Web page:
Monday, December 31, 2012

Rwanda / United Nations / United States

Rwanda's Rampaging Rebel Force
By Philippe Bolopion
The New York Times, December 28, 2012
"Few countries dare challenge the Security Council the way Rwanda does; even fewer get away with it. Yet on Tuesday, despite backing an abusive rebel group that has attacked U.N. peacekeepers in the neighboring Democratic Republic of the Congo, Rwanda will take a two-year seat on the council. At the famous horseshoe table, Rwanda will get to make life-and-death decisions on the future of countries in crisis, including the very neighbor it is accused of destabilizing. How could this be? The facts came out in June, when a UN group of experts monitoring sanctions in eastern Congo published a report accusing Rwanda of supporting, as it had done before since the late 1990s, a Congolese rebellion this time named March 23. Even by Congolese standards, M23 has a sinister record: One of its leaders is Bosco Ntaganda, a fugitive from the International Criminal Court accused of war crimes, including murder, rape, sexual slavery and recruitment of child soldiers. As our own research at Human Rights Watch confirmed, Rwandan Army officials were providing M23 with weapons, ammunition and hundreds of young Rwandan recruits, and even sending their troops into Congo to assist them. Despite Rwanda's virulent denials, the diplomatic machinery kicked into gear, with the US government making discreet efforts to encourage its Rwandan ally to use its 'influence' to stop the violence. But throughout the summer Rwandan support continued unabated, enabling M23 to do what its leaders know best: commit widespread crimes, including killing civilians and summarily executing boys who tried to escape recruitment.

United States / Macedonia / Torture / The "War on Terror"

"The European court of human rights has ruled German citizen Khaled el-Masri was tortured by CIA agents, the first time the court has described treatment meted out by the CIA as torture." (Christian Hartmann/AP)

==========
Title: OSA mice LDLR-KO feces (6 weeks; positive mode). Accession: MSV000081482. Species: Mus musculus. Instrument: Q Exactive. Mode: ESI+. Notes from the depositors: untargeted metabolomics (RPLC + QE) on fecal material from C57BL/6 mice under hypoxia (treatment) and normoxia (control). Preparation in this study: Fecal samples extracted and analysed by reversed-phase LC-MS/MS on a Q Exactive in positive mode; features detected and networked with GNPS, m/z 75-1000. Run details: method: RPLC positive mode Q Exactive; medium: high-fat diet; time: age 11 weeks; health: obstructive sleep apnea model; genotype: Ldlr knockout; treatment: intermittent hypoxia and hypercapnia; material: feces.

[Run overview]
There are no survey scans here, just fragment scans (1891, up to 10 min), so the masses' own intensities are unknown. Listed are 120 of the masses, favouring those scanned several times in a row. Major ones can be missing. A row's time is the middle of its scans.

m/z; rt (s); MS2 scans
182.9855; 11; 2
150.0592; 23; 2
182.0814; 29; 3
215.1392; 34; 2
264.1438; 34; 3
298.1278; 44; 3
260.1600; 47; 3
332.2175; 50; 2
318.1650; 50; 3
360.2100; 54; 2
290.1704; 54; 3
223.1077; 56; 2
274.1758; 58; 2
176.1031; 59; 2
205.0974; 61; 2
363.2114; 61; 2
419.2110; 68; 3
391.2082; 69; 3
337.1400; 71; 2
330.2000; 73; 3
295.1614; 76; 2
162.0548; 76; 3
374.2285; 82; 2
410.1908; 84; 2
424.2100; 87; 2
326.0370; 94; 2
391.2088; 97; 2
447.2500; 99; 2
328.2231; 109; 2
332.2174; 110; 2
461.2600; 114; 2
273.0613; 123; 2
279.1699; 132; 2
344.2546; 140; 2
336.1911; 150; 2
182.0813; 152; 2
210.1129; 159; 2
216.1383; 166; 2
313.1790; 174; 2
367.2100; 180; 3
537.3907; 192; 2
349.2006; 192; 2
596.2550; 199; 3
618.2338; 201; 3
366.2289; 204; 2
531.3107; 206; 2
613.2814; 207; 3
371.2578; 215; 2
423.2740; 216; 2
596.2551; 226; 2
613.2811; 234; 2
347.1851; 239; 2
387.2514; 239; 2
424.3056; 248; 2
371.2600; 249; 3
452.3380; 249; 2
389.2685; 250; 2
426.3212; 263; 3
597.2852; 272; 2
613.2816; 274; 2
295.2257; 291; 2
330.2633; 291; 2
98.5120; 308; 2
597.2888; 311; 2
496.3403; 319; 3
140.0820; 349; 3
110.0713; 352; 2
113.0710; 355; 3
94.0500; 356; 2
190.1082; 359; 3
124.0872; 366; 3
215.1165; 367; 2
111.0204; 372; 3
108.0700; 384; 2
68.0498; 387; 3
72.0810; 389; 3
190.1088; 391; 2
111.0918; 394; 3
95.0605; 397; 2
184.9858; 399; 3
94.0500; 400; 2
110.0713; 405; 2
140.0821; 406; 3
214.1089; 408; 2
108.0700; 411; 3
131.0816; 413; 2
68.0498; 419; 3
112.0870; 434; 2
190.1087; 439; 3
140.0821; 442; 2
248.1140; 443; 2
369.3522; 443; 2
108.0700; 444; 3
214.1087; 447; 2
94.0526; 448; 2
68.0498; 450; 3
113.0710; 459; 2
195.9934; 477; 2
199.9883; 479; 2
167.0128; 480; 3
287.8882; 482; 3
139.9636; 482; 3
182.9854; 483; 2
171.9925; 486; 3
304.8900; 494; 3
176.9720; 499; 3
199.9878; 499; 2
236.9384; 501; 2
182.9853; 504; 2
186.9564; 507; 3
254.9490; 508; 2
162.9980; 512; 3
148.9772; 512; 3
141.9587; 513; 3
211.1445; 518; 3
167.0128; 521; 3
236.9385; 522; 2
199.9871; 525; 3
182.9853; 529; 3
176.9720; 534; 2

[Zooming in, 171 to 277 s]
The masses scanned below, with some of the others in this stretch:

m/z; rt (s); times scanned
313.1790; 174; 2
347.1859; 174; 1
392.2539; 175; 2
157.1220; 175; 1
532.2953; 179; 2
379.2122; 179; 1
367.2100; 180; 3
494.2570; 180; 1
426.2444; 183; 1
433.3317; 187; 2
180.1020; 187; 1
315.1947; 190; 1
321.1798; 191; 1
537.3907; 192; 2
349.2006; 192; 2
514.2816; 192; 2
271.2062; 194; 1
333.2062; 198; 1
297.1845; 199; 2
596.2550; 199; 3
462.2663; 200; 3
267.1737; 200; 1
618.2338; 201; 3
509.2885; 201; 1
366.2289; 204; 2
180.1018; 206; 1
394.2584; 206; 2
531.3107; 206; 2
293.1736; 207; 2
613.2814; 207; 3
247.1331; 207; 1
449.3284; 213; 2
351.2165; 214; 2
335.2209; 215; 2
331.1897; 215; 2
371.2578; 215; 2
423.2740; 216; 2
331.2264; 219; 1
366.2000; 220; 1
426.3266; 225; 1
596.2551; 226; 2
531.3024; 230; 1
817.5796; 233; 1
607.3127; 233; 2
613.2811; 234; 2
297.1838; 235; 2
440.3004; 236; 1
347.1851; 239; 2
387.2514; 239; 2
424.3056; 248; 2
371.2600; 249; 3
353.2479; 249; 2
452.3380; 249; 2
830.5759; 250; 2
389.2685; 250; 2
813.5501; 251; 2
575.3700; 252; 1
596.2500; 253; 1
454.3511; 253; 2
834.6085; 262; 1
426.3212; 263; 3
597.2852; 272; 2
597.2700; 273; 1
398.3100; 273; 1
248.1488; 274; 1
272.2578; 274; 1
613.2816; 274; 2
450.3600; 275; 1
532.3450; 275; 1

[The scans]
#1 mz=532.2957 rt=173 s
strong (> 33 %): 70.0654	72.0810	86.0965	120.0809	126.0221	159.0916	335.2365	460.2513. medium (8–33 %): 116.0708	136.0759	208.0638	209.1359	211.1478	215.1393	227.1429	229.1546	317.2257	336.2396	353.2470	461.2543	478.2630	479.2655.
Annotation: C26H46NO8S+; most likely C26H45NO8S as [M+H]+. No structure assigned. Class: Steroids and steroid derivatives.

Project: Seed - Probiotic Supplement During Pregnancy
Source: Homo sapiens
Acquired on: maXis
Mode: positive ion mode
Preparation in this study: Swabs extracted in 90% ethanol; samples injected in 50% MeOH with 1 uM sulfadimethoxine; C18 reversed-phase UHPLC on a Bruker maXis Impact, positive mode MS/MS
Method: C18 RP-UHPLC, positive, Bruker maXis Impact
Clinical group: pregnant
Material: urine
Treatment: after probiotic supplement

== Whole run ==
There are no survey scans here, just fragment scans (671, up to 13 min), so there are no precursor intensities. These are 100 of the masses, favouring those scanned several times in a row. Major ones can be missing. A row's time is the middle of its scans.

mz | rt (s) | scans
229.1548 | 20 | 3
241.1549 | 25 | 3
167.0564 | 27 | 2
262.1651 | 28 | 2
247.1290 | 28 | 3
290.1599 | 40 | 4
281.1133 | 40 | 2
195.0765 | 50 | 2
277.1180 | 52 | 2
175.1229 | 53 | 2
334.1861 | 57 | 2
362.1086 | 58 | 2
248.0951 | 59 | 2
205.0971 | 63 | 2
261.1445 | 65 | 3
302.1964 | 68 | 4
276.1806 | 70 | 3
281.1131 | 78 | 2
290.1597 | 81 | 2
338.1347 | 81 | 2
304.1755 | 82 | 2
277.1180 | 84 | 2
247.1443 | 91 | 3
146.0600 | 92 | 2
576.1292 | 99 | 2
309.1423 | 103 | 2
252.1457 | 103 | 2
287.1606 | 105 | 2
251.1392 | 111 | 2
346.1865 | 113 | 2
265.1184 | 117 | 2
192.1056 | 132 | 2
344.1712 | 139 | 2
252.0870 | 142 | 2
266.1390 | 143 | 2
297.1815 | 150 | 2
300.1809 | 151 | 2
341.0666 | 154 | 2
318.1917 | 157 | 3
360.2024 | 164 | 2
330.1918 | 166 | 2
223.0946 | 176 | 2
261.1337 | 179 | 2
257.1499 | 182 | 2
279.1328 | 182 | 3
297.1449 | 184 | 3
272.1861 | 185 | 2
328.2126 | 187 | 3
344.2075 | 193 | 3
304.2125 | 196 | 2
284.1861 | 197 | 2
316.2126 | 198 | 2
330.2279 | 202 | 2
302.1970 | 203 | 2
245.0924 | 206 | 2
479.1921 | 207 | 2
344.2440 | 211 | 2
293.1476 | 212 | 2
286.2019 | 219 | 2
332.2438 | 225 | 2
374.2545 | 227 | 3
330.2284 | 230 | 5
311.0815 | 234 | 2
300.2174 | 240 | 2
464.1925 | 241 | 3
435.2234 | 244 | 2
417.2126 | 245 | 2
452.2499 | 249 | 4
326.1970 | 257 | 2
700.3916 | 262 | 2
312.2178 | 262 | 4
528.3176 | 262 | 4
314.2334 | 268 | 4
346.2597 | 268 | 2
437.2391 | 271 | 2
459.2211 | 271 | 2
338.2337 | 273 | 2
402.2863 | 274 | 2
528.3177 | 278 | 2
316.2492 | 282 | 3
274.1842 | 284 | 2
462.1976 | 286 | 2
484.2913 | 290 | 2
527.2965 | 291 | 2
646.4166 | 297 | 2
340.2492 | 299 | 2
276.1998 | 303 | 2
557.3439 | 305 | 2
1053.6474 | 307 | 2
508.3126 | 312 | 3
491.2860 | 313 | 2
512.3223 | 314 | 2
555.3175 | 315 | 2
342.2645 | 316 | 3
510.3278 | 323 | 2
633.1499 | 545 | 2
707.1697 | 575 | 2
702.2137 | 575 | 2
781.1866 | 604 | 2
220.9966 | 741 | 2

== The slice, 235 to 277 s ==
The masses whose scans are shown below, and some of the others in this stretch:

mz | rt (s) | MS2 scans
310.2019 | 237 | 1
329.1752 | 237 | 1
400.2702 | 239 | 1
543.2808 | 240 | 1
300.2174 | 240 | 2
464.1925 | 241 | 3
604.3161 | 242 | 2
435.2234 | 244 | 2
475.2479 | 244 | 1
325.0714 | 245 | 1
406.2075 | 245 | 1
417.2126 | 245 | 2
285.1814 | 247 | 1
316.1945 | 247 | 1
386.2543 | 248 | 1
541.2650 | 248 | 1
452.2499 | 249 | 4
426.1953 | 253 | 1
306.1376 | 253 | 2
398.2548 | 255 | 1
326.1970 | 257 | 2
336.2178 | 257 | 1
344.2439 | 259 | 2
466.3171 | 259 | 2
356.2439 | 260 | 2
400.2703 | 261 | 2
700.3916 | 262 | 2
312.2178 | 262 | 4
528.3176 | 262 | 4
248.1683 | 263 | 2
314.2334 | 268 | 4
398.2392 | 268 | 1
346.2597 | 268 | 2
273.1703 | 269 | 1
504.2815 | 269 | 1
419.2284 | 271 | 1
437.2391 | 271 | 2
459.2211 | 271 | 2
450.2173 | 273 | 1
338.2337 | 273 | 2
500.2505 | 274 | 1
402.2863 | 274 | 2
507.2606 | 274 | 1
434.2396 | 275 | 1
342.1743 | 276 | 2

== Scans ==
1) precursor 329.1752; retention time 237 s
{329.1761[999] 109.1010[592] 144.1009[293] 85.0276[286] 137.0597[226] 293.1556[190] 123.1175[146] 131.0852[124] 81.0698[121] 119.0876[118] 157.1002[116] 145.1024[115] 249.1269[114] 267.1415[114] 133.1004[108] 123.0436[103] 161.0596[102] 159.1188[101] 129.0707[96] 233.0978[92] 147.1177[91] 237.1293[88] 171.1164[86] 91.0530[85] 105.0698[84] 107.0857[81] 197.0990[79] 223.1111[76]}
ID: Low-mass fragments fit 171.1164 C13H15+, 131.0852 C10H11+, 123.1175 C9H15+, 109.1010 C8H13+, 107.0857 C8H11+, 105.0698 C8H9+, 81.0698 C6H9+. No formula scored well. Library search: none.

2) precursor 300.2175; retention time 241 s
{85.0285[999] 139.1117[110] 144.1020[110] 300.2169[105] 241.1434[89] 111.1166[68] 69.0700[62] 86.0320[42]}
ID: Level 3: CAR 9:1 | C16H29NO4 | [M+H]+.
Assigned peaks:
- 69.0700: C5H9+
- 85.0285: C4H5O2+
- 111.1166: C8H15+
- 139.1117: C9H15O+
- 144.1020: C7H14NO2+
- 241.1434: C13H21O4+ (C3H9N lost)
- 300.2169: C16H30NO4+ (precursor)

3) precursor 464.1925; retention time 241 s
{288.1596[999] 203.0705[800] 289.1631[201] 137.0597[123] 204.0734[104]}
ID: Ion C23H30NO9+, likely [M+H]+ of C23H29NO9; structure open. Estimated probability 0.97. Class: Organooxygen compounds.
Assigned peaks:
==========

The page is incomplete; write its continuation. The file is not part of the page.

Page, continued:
CIA "Tortured and Sodomised" Terror Suspect, Human Rights Court Rules
by Richard Norton-Taylor
The Guardian, December 13, 2012
"CIA agents tortured a German citizen, sodomising, shackling, and beating him, as Macedonian state police looked on, the European court of human rights said in a historic judgment released on Thursday. In a unanimous ruling, it also found Macedonia guilty of torturing, abusing, and secretly imprisoning Khaled el-Masri, a German of Lebanese origin allegedly linked to terrorist organisations. Masri was seized in Macedonia in December 2003 and handed over to a CIA 'rendition team' at Skopje airport and secretly flown to Afghanistan. It is the first time the court has described CIA treatment meted out to terror suspects as torture. 'The grand chamber of the European court of human rights unanimously found that Mr el-Masri was subjected to forced disappearance, unlawful detention, extraordinary rendition outside any judicial process, and inhuman and degrading treatment,' said James Goldston, executive director of the Open Society Justice Initiative. He described the judgment as 'an authoritative condemnation of some of the most objectionable tactics employed in the post-9/11 war on terror'. It should be a wake-up call for the Obama administration and US courts, he told the Guardian. For them to continue to avoid serious scrutiny of CIA activities was "simply unacceptable", he said. Jamil Dakwar, of the American Civil Liberties Union, described the ruling as 'a huge victory for justice and the rule of law'.

Syria / Gendercide

Dozens of Tortured Bodies Found in Damascus
Agence France-Presse dispatch on Yahoo! News, December 31, 2012